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"Who Am I?": The Ultimate Guide to Personal Values

Some personal values are better than others

Some personal values are better than others

Good values are:

  • Evidence-based
  • Constructive
  • Controllable

Bad values are:

  • Emotion-based
  • Destructive
  • Uncontrollable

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SIMILAR ARTICLES & IDEAS:

Our values
Our values

Our values are our preferences about what we consider appropriate courses of actions.

They strongly influence our decisions. Therefore we should take the time to consider w...

The transmission of values

Personal values can be ethical, moral, ideological, social, or even aesthetic. Values are mostly transmitted through parenting, but our cultural environment also plays a role.

For instance, American parents tend to value intellectual knowledge; Swedish parents value security and happiness; and Dutch parents value independence and the ability to stick to a schedule.

The four personal value orientations

There are four different personal value orientations based on our "terminal values " - our desirable states of existence, and "instrumental values" - the means by which we achieve our end goals.

  1. Personal-competence. "I value wisdom (terminal), which I believe can be achieved through independent thinking (instrumental)."
  2. Personal-moral: "I valued true friendship (terminal), which I believe can be achieved through honesty (instrumental)."
  3. Social-competence: "I valued equality (terminal), which I think can be achieved through ambitious work (instrumental)."
  4. Social-moral: "I value national security (terminal), which I believe can be achieved through obedience (instrumental)."
The beginning of positive psychology

The story of positive psychology started just 20 years ago with Martin Seligman, head of the American Psychological Association. The idea he considered was: What if every perso...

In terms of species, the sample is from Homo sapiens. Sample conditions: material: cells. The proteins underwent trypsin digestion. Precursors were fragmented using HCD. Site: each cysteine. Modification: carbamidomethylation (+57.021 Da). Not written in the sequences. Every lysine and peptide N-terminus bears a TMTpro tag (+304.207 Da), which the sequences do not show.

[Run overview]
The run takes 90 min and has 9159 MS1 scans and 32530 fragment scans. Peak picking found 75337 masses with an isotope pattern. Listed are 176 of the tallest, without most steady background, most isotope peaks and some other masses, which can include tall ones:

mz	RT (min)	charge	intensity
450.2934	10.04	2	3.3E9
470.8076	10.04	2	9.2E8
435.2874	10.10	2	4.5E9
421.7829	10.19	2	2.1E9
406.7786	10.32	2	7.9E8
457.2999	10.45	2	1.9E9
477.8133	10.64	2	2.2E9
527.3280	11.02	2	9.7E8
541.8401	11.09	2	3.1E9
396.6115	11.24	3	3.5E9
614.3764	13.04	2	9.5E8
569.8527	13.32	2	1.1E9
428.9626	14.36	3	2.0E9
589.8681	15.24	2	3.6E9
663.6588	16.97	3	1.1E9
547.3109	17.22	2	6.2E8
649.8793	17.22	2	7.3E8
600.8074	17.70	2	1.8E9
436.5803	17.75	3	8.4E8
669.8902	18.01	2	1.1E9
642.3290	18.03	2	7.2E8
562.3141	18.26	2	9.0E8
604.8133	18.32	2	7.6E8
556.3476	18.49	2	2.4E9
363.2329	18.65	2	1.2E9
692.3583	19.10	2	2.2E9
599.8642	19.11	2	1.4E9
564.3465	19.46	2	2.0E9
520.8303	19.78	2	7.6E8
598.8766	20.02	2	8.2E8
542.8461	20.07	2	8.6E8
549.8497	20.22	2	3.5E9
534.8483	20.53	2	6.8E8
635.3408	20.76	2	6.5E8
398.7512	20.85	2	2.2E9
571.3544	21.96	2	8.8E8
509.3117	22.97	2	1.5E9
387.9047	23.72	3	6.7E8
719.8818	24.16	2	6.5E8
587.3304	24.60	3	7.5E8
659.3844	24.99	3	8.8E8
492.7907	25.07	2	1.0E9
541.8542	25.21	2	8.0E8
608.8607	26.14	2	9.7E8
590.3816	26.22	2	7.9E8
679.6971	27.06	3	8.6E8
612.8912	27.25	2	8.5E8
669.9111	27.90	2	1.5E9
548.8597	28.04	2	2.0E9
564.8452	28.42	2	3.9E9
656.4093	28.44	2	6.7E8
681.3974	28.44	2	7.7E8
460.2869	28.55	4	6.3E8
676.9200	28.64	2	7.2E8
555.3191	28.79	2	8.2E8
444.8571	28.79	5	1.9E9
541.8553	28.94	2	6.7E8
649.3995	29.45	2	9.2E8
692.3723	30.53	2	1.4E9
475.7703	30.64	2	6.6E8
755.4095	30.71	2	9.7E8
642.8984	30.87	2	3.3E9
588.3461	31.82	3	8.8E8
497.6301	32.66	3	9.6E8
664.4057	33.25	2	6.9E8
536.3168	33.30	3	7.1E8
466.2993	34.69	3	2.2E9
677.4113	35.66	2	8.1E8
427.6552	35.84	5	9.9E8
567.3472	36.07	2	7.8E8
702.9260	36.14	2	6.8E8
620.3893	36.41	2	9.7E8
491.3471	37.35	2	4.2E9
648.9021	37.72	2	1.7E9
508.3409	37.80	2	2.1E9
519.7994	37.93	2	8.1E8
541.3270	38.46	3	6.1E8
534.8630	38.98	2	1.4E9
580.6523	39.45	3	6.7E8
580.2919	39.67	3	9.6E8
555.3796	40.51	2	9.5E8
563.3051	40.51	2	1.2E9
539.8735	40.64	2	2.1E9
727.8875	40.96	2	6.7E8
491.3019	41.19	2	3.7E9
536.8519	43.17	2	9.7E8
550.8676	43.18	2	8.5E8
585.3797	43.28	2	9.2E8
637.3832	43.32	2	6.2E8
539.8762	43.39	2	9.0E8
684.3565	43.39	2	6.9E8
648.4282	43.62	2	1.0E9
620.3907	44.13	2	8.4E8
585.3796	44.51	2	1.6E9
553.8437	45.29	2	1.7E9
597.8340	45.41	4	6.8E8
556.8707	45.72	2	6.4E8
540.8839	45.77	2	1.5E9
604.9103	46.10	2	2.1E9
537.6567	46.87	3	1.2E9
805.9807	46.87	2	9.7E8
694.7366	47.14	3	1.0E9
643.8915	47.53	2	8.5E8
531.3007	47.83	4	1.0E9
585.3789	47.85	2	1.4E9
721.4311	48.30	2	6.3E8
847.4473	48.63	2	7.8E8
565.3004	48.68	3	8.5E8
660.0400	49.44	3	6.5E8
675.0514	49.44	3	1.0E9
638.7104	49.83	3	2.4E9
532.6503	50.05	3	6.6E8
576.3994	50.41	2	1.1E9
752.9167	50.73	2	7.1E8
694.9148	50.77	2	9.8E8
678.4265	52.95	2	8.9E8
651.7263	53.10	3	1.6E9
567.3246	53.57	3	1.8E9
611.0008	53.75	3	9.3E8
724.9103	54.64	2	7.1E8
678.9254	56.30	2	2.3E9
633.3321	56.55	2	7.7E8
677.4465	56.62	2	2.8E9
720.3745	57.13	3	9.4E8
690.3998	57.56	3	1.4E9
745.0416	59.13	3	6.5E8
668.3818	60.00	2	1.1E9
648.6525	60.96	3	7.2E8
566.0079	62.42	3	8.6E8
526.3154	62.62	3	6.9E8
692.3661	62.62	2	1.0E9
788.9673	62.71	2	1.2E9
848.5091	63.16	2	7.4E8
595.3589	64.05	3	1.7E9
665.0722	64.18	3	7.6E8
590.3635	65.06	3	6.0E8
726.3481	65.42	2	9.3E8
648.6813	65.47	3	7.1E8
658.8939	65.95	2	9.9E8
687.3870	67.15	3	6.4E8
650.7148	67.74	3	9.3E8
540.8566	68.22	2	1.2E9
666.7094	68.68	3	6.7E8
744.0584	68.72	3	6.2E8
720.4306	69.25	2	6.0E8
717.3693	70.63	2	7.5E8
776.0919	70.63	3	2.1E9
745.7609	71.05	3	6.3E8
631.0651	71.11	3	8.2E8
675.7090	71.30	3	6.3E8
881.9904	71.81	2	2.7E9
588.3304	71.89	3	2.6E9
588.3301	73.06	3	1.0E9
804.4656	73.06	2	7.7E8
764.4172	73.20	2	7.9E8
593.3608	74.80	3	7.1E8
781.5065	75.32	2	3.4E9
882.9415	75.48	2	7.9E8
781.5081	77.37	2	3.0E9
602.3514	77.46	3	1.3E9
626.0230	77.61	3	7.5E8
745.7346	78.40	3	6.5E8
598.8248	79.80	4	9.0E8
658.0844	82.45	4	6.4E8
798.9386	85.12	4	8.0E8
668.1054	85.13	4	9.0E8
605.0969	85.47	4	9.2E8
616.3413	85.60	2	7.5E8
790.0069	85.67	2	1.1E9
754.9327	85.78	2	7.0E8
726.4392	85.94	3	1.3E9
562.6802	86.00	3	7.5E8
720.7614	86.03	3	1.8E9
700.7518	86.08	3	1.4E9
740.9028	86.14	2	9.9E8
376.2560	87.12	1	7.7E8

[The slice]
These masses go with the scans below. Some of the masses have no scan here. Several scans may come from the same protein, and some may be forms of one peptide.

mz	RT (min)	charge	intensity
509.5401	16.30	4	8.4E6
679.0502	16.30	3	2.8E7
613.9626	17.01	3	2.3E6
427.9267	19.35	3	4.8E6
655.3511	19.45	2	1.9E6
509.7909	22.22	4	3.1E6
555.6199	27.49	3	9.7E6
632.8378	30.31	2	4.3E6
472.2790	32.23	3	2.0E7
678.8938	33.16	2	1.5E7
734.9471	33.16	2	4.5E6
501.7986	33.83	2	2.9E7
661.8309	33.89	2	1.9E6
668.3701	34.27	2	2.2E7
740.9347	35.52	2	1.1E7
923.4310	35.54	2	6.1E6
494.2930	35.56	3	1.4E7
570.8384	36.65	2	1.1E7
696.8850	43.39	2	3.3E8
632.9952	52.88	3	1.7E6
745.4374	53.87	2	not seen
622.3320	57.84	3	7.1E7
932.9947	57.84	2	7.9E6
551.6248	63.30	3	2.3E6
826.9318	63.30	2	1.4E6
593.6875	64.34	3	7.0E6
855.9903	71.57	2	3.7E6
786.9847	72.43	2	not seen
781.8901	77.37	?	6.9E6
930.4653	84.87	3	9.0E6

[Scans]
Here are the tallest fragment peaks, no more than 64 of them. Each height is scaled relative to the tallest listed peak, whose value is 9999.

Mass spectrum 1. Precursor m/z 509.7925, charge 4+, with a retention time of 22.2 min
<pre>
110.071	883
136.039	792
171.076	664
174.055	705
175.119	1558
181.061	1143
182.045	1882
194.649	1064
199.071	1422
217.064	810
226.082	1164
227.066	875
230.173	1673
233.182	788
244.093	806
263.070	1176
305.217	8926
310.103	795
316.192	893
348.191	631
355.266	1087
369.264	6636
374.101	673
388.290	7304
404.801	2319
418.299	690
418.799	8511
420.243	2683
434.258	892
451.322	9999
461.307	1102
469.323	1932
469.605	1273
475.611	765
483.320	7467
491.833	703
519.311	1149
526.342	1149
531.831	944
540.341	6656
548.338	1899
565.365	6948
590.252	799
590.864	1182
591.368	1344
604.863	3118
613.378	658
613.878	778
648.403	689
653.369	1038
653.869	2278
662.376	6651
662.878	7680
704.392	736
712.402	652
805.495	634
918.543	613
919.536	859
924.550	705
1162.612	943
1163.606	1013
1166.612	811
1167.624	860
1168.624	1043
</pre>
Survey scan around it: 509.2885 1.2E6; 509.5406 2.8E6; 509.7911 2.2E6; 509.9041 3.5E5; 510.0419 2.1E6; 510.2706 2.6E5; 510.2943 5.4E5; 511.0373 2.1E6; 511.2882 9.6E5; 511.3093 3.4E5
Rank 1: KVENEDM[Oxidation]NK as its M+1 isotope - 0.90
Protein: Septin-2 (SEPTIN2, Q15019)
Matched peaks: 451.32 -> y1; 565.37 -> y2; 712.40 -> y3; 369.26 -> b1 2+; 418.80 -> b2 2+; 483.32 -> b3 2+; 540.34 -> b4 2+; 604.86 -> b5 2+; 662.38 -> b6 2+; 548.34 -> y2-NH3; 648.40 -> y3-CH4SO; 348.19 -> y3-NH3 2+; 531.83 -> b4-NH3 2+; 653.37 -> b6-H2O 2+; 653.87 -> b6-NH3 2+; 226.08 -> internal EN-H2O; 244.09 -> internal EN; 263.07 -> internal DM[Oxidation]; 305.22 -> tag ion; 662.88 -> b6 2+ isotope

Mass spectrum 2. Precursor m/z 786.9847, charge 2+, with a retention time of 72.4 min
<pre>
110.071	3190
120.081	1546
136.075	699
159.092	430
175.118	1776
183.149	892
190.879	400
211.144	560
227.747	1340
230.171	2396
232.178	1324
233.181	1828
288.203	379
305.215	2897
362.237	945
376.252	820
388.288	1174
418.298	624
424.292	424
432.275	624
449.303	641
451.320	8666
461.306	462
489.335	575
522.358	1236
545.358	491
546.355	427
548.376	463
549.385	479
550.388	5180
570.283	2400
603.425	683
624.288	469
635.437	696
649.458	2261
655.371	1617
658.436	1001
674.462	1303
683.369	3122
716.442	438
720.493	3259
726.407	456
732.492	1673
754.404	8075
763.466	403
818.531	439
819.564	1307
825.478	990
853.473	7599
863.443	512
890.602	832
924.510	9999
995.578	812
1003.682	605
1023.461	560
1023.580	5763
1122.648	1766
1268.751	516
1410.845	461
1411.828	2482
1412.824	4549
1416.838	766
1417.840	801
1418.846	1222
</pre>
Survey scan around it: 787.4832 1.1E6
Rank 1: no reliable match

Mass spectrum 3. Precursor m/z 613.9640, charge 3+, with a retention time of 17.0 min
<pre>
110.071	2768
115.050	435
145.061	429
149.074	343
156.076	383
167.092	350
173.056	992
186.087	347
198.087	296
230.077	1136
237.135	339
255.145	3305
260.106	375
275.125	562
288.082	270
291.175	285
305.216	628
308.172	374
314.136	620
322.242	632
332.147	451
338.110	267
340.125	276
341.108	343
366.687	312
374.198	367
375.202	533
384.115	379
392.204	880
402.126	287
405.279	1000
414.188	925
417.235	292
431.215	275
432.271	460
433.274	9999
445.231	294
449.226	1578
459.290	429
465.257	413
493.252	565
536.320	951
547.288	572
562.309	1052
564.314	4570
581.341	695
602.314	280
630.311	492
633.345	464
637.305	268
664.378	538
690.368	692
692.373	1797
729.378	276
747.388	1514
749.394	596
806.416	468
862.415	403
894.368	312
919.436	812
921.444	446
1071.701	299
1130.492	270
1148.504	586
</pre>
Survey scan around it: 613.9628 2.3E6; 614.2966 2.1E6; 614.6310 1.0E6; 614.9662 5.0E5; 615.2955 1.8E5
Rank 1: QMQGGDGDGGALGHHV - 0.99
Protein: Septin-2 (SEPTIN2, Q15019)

Personal transformation

The term “positive psychology" was coined by Abraham Maslow in 1954. Martin Seligman used this term to promote personal change through the redemptive power of devotional practices like counting your blessings, gratitude, forgiveness, and meditation.

It is expressly designed to build moral character by cultivating the six virtues of wisdom, courage, justice, humanity, temperance, and transcendence.

Not a science

Martin Seligman insists on the value-neutral purity of the research on positive psychology. Yet even its fans say it seems to have some of the characteristics of a religion.

Philosophers such as Mike W. Martin say positive psychology has left the field of science and entered the realm of ethics. Science is a factual enterprise, not promoting particular values.

Why Personal Core Values Are Important
Why Personal Core Values Are Important

Values are a part of us. They highlight what we stand for. Values guide our behavior, providing us with a personal code of conduct.

When we honor our personal core values consistently,...

Personal Values and Behavior

Knowing your personal values changes your behavior.

For instance: When you value health, you don’t have to wrestle with managing impulse control as much. If you know a particular food or activity isn’t good for your body, you don’t want it.

Create meaningful core values
  1. Start with a beginner’s mind, someone with no preconceived notions of what is.
  2. Create your list of personal values. 
  3. Chunk your personal values into related groups. 
  4. Highlight the central theme of each value group. 
  5. Determine your top Personal Core Values. Whittle your list down to 5 - 10 core values and rank them in order of importance.
  6. Give your personal values richer context. Highlight values into memorable phrases or sentences.
  7. Test the ecology of each value. Review your list a day later: Are they personal to you? Do you see any values that feel inconsistent?